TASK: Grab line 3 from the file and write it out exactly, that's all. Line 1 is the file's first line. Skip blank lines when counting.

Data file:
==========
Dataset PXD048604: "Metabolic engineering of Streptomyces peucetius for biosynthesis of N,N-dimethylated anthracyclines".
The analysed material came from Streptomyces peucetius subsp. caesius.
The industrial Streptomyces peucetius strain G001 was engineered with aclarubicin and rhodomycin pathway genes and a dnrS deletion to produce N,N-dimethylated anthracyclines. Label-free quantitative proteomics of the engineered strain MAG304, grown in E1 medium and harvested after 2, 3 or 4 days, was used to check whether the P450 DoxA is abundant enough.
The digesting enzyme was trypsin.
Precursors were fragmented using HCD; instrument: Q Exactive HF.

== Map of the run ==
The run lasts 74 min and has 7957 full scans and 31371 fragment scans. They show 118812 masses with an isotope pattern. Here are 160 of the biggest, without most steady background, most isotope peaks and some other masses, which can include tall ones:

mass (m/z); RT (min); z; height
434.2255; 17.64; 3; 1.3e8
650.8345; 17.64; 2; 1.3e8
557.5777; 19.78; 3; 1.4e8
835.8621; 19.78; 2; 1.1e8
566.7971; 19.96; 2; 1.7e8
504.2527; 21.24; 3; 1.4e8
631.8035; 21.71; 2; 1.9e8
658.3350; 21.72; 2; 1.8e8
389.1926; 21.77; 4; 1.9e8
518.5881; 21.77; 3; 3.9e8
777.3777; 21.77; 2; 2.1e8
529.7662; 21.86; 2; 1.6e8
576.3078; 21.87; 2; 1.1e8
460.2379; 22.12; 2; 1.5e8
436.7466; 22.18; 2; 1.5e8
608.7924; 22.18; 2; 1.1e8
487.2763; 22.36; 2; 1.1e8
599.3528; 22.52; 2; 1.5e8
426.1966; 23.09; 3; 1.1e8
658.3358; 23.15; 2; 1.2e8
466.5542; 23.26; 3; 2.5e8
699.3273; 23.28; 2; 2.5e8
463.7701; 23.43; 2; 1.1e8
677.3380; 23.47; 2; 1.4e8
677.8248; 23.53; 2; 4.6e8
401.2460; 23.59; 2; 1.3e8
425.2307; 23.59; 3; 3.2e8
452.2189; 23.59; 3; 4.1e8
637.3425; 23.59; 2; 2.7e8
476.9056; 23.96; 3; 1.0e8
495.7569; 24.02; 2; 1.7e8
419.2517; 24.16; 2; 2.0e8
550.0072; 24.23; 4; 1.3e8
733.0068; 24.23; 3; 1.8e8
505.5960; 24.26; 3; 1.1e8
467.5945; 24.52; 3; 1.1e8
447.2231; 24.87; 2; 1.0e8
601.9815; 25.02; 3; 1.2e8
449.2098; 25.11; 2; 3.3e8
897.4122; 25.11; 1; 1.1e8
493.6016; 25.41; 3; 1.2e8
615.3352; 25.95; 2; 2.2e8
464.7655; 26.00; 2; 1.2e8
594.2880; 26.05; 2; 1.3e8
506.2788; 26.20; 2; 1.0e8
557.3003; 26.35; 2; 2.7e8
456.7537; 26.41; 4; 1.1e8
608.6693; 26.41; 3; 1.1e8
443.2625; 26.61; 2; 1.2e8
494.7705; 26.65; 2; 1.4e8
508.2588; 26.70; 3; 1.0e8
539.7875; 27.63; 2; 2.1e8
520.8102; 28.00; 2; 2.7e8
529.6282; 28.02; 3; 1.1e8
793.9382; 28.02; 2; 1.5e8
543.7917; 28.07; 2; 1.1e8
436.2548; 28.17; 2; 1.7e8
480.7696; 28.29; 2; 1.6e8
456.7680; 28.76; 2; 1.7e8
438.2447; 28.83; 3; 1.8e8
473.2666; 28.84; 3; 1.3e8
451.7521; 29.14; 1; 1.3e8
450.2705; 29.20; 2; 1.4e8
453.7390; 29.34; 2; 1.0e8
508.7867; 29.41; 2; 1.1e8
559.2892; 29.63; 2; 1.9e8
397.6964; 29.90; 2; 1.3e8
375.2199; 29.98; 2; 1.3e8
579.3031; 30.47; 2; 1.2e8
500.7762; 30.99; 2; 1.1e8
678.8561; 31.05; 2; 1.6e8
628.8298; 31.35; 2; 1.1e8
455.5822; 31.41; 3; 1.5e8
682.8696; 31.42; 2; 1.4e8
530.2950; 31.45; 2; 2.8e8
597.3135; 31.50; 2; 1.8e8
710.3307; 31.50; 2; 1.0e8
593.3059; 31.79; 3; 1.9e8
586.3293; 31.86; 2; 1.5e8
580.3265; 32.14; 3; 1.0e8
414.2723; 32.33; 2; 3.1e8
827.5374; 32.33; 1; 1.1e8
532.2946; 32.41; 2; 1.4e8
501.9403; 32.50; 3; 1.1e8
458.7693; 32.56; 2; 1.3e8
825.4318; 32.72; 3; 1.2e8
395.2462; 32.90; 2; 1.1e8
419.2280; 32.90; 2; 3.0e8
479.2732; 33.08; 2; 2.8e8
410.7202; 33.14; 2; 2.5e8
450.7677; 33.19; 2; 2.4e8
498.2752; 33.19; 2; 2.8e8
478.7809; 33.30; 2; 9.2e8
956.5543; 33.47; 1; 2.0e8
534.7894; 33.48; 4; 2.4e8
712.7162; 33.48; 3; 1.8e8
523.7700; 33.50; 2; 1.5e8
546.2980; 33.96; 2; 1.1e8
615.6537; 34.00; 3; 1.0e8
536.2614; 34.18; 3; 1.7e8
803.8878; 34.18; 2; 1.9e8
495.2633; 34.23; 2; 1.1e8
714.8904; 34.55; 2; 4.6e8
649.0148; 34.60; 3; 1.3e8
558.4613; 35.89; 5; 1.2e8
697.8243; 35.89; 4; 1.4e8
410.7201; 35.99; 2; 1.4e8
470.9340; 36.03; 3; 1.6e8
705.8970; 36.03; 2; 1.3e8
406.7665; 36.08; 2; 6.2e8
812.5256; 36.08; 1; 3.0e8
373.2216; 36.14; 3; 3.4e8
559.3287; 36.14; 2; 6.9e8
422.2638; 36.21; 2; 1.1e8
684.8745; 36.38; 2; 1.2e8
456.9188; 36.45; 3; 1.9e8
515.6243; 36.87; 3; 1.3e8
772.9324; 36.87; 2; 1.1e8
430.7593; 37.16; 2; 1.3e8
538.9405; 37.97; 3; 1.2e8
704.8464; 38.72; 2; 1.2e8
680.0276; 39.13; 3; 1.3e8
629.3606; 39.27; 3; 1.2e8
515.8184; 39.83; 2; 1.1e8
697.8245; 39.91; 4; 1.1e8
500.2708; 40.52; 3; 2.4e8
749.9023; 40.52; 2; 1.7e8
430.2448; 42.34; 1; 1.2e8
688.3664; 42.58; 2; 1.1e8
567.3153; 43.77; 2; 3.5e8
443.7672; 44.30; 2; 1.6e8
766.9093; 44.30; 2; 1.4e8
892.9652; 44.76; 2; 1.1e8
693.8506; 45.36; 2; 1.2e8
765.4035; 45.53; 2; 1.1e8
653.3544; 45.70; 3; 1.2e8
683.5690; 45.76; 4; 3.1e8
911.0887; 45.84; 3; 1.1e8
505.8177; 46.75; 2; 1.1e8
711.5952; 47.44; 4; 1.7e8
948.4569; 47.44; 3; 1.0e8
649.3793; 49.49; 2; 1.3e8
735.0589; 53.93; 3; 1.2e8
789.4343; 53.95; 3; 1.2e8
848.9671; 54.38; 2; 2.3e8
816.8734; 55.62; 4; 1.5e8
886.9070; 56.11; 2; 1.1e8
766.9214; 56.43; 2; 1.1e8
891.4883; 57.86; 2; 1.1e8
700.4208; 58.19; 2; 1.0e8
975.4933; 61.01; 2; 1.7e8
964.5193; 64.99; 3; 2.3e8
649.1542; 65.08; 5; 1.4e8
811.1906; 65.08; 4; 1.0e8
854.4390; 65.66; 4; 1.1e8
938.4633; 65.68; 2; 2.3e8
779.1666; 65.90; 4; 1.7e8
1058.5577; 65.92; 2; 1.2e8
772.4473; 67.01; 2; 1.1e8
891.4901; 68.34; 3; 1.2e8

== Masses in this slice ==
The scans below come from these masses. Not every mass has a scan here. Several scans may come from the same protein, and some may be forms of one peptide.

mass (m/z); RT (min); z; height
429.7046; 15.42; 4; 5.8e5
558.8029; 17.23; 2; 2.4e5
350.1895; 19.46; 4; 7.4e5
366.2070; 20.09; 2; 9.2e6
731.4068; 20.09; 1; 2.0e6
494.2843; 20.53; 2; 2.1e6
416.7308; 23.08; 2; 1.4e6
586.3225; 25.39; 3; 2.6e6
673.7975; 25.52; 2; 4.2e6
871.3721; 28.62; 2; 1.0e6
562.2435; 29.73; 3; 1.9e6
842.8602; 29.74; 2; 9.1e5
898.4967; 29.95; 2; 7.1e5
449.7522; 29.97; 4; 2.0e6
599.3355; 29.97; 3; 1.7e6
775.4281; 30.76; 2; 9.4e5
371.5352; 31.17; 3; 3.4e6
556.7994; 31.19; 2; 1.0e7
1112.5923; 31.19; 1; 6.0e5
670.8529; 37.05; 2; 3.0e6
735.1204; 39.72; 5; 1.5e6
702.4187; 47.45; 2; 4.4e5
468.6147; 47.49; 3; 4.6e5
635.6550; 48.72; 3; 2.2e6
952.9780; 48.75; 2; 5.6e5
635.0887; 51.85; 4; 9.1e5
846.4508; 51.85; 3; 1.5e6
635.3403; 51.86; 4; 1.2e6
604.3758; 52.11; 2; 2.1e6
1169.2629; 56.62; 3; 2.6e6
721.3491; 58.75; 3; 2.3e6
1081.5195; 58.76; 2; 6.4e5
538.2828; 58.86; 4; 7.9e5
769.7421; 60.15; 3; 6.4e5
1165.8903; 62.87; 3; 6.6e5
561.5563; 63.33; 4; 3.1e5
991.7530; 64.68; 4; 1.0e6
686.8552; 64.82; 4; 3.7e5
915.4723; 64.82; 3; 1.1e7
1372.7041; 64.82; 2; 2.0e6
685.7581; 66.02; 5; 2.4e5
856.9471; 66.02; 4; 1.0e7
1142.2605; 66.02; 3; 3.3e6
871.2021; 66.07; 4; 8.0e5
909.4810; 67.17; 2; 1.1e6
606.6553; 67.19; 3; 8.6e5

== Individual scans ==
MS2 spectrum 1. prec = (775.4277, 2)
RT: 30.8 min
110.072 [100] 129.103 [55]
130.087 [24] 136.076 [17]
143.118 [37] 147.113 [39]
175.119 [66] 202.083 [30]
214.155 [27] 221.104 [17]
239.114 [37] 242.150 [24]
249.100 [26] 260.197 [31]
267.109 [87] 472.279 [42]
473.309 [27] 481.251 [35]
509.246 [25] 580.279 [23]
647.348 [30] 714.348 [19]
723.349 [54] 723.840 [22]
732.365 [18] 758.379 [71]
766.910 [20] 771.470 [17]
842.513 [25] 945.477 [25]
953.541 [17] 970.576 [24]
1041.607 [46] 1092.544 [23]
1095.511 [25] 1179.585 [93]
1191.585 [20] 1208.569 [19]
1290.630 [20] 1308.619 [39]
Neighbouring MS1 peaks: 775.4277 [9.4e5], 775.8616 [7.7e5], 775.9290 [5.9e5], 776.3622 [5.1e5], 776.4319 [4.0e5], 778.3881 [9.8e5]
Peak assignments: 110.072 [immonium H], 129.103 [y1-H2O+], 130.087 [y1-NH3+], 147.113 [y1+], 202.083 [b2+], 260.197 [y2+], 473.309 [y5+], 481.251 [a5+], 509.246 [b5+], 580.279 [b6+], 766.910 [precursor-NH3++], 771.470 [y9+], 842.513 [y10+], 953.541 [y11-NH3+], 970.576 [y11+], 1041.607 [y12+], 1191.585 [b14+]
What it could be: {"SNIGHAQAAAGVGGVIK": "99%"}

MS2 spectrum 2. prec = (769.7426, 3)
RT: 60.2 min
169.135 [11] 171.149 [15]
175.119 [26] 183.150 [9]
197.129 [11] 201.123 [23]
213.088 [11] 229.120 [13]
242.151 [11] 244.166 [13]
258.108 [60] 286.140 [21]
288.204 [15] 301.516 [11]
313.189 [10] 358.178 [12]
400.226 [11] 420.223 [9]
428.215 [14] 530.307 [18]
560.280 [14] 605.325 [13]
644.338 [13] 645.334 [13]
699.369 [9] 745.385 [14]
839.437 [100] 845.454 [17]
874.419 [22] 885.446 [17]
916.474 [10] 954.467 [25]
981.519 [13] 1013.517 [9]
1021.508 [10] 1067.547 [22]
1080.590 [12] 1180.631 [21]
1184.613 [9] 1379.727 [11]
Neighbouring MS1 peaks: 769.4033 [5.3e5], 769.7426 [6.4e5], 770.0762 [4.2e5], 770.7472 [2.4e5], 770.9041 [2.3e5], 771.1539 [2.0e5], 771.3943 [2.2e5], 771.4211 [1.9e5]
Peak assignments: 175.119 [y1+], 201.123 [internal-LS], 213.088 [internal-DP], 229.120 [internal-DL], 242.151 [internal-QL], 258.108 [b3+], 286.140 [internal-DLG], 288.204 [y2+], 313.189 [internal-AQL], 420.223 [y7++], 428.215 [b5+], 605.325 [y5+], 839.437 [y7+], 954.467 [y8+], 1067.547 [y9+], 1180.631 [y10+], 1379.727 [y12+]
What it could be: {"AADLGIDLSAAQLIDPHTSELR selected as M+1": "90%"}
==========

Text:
The industrial Streptomyces peucetius strain G001 was engineered with aclarubicin and rhodomycin pathway genes and a dnrS deletion to produce N,N-dimethylated anthracyclines. Label-free quantitative proteomics of the engineered strain MAG304, grown in E1 medium and harvested after 2, 3 or 4 days, was used to check whether the P450 DoxA is abundant enough.